2x4 weight/span

I'm not sure if I should post this here or in the woodworking group...
I'm building a workbench out of 2x4 Hem-Fir studs and I want to know the maximum span I can consider for the rails. I made one 15 years ago at my mother's house and it still is a very sturdy bench. That one has 57" rails lag-screwed to notched legs. But I have a bit more room in my garage and I wanted to build an 8 foot bench.
Should I add legs in the middle of the span? Otherwise, I'd have a nice wide bottom shelf and a wide open space underneath without a leg getting in the way.
Mike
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upand_at snipped-for-privacy@yahoo.com wrote:

There will be quite a bit more flex in the bench by adding that much length to the span. It will be up to you to determine if that flex is acceptable and whether the leg/flex tradeoff makes sense for you.
If you're doing light work on the bench it will probably be okay with an 8' span and a single layer of plywood for the top. If you wish to increase the span, keep the stiffness and still get rid of that leg look into building a torsion box top. http://www.popularwoodworking.com/features/fea32sidebar.html
R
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wrote:

steel L-channels bolted to the inside of the rails evey foot or so, to stiffen them? This isn't a bridge- whatever is laying around, or cheap at the big box, will work. A third 2x4 down the center of the top would probably also do what OP wants.
In the garage addition my 75 YO father built, he put a 22' workbench down one side, hung off wall, supported by triangle stifflegs every 3rd stud space. Floor is clear, and it doesn't sag when I stand on it.
aem sends...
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On Sun, 04 Dec 2005 18:26:39 GMT, "ameijers"

We did the exact same thing in our old garage (ca. 1913) just to be able to get crap off the floor so we could pull the cars in further more safely. Those triangle stifflegs really do the job; we used leftover 2x6 PT pieces for that. Our workbench is about the same length, and about 21" deep, and we used only lumber we had laying around, so the entire project just cost us about a day's worth of work.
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Consider horizontal members of SuperStrut from the electrical dept at Home Depot or Lowes. Cheap, very stiff and strong, and a cinch to assemble since they're already drilled.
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On 3 Dec 2005 19:30:08 -0800, upand_at snipped-for-privacy@yahoo.com wrote:

Depends on what the top is going to be and what kind of load you're expecting to put on it. A thick, rigid top will add a lot of resistance to deflection but if you're going to mount an anvil in the middle you may have a problem.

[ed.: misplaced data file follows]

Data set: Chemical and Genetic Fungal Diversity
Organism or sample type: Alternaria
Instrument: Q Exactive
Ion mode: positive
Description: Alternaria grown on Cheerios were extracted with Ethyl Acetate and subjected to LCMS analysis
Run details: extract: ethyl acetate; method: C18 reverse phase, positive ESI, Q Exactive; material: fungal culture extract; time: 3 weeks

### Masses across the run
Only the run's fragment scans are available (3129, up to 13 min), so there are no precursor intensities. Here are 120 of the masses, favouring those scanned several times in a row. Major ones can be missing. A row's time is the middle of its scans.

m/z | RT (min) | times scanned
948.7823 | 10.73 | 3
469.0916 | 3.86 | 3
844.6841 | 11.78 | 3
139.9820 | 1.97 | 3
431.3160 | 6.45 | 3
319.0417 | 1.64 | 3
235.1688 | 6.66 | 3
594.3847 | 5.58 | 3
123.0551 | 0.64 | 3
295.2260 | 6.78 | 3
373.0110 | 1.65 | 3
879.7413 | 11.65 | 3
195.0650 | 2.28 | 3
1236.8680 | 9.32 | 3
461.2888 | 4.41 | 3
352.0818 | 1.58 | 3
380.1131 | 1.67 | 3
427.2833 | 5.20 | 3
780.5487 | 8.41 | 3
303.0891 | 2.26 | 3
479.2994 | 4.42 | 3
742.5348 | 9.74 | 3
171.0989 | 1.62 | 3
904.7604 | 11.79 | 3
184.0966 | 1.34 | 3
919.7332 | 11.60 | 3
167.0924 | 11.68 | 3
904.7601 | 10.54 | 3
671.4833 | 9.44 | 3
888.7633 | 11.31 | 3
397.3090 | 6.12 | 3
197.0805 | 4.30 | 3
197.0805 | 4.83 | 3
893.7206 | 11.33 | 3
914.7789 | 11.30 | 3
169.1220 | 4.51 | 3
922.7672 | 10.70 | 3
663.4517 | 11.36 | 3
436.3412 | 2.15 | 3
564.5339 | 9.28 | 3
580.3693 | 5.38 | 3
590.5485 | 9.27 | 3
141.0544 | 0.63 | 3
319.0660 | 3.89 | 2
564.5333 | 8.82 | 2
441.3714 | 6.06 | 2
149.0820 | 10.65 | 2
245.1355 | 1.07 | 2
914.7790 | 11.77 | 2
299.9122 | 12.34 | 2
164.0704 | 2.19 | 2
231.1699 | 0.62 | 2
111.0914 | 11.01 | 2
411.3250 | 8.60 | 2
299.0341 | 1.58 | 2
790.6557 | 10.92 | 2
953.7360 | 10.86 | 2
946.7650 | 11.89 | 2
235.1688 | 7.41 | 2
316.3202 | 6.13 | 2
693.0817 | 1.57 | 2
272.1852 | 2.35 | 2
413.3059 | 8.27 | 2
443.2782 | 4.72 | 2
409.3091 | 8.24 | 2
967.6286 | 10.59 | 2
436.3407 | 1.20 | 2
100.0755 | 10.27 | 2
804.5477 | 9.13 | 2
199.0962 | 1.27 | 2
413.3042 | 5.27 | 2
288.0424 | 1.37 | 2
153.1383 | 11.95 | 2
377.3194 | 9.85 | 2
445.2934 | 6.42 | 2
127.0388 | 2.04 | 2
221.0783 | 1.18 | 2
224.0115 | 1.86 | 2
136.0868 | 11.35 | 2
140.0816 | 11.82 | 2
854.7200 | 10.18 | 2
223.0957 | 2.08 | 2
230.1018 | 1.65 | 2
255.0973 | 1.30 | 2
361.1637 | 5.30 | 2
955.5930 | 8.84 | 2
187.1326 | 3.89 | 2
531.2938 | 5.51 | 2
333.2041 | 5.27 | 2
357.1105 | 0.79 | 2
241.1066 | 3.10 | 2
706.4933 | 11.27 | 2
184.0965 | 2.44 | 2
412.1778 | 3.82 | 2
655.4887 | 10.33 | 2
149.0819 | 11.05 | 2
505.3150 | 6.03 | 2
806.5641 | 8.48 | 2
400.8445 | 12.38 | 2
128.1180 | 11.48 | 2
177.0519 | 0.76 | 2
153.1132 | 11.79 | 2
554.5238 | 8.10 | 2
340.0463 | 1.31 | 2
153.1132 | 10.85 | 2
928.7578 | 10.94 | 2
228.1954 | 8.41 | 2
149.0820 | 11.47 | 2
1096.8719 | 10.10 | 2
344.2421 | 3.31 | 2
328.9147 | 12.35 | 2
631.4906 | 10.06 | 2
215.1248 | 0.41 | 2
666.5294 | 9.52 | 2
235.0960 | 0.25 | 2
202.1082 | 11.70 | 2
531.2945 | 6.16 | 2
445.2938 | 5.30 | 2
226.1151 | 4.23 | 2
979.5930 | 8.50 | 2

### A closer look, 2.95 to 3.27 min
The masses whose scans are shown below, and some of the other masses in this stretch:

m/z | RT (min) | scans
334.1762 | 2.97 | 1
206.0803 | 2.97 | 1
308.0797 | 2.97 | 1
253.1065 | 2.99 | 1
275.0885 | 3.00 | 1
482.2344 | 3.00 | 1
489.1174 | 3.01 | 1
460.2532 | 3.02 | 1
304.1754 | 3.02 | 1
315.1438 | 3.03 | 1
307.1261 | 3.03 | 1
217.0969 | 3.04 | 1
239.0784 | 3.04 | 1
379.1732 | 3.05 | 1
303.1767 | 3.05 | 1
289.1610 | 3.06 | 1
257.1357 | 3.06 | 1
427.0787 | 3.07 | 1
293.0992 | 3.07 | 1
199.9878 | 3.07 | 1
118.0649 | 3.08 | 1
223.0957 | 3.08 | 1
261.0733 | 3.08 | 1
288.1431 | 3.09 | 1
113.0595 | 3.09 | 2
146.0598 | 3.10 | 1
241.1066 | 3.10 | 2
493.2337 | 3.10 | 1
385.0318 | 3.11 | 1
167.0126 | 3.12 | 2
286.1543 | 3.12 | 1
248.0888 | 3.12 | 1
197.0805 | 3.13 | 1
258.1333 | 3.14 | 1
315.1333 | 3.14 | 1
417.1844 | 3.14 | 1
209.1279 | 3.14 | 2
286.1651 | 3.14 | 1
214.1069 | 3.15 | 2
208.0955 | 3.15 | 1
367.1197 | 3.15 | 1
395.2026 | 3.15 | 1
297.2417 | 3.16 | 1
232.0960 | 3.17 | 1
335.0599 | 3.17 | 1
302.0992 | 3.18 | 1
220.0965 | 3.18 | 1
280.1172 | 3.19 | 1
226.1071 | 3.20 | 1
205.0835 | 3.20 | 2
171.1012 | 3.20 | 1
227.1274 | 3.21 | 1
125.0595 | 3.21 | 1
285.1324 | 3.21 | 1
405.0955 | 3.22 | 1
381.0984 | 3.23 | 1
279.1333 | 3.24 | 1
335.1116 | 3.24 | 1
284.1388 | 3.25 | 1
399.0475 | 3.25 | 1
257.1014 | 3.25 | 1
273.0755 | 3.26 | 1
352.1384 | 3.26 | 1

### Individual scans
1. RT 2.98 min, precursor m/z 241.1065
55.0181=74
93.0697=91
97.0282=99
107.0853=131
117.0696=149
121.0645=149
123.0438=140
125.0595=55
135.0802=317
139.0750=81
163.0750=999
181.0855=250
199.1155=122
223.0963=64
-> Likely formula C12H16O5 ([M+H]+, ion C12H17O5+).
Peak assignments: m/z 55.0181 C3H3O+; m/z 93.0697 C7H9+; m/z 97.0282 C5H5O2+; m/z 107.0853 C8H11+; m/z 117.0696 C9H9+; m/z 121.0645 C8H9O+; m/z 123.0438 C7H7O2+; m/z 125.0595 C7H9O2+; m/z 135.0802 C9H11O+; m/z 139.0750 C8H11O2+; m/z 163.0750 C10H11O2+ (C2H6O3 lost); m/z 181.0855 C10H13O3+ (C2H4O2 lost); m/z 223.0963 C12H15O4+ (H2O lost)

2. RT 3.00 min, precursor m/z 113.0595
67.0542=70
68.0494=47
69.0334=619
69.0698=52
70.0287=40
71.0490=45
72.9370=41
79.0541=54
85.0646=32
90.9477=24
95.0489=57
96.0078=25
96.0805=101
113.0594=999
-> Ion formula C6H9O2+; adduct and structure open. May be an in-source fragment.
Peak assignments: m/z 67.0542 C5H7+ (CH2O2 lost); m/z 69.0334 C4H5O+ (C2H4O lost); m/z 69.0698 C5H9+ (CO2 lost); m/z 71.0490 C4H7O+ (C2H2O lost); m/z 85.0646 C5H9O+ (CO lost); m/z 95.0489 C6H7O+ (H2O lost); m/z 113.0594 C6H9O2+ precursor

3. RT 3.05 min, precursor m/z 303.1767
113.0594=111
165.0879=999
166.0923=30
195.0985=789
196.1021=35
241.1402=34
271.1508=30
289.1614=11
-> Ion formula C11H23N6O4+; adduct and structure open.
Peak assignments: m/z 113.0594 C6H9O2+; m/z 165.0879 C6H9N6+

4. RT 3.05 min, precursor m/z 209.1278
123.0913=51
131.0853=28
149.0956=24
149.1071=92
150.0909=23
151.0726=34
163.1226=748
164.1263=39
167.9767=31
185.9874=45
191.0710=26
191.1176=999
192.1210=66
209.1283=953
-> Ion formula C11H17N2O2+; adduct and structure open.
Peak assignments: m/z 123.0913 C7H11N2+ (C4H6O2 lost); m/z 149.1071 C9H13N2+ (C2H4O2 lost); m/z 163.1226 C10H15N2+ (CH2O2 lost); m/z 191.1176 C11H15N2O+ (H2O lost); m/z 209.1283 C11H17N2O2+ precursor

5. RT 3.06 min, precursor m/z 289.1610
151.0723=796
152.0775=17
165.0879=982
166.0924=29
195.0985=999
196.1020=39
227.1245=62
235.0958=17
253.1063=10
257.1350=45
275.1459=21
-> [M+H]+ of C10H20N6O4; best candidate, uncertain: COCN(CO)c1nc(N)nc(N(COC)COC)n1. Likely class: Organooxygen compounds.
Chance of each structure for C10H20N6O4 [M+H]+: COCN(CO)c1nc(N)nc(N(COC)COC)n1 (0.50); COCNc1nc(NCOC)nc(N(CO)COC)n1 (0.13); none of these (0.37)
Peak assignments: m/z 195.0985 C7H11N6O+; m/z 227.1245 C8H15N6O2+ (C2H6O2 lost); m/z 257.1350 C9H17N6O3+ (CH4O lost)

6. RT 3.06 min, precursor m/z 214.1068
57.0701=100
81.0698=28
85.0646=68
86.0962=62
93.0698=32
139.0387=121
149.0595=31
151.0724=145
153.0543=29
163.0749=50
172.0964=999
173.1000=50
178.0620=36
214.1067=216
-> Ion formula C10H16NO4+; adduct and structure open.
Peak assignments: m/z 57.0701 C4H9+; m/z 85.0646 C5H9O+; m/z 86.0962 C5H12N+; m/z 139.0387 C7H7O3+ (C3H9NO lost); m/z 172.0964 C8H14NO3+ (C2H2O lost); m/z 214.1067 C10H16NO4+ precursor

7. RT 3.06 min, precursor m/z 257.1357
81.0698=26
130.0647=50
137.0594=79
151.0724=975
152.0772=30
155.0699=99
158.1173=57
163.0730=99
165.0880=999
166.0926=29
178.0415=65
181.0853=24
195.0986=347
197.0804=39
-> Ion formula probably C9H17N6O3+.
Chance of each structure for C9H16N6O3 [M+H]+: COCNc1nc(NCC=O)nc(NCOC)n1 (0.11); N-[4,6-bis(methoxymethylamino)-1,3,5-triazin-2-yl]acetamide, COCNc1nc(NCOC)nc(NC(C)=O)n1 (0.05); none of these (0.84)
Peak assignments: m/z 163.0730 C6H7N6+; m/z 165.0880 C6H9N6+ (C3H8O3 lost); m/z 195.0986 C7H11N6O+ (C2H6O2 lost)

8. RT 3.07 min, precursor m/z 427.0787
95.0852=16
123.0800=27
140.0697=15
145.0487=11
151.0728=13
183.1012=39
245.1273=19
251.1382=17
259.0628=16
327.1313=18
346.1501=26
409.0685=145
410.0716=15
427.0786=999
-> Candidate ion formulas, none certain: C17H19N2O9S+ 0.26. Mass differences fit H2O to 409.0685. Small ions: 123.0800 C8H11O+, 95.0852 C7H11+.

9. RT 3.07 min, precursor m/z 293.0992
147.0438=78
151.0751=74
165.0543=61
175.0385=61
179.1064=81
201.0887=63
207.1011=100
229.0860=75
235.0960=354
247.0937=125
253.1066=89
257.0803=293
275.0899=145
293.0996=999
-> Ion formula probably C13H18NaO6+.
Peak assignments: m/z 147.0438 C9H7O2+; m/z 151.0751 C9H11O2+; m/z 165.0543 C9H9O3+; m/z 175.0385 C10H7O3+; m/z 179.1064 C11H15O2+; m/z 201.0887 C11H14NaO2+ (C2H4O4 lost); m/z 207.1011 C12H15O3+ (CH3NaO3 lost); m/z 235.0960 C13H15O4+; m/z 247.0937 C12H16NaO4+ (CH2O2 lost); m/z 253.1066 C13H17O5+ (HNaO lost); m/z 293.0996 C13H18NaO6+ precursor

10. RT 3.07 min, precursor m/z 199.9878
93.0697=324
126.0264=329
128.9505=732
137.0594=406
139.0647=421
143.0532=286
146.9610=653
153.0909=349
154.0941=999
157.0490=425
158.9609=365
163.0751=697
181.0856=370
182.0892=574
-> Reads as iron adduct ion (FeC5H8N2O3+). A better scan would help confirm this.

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or four at a time to make up the width you desire, plane flat and your bench will be great.
Dave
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If you double up the 2x4's you'll be alright as long as you're not pounding stuff with a sledge. Using 3/4" plywood for the top helps stiffen it all up.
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I built a loft bed out of 2x4s for my teenager. It's basicly a box 2x4s form the outer edge and the top is 3/4" OSB. It's 72"x40". The uprights are 2x4s on 90 with a load plate supporting the box. The uprights on the wall are screwed to studs. Everything's held together with Torx construction screws and the uprights are also glued. It's been up a year and there is no deflection in the long span. Richard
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or better yet, skin both the top and bottom of the 2x4's with plywood. Google for "Stressed skin platform" or "torsion box"
When a piece of wood sags, the top radius gets smaller and the bottom radius gets longer. With wood on both sides, the top sheet takes the compression force and the bottom sheet takes the expansion force. This makes for a *really* stable surface.
I'd guess that 1/2 on top and 1/4 on the bottom would be stronger than a single 3/4 in piece on top. Then you can screw a 1/4 inch sheet of masonite on top for a durable/replaceable/glue resistant worktop.
good luck!
--
be safe.
flip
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"Philip Lewis"> wrote

I saw David Marks do that on his show. I'm going to build a freestanding work table 4'x8' as a torsion box, on lockable castors. Quite a bit of work to build a torsion box correctly but its necessary to do accurate work.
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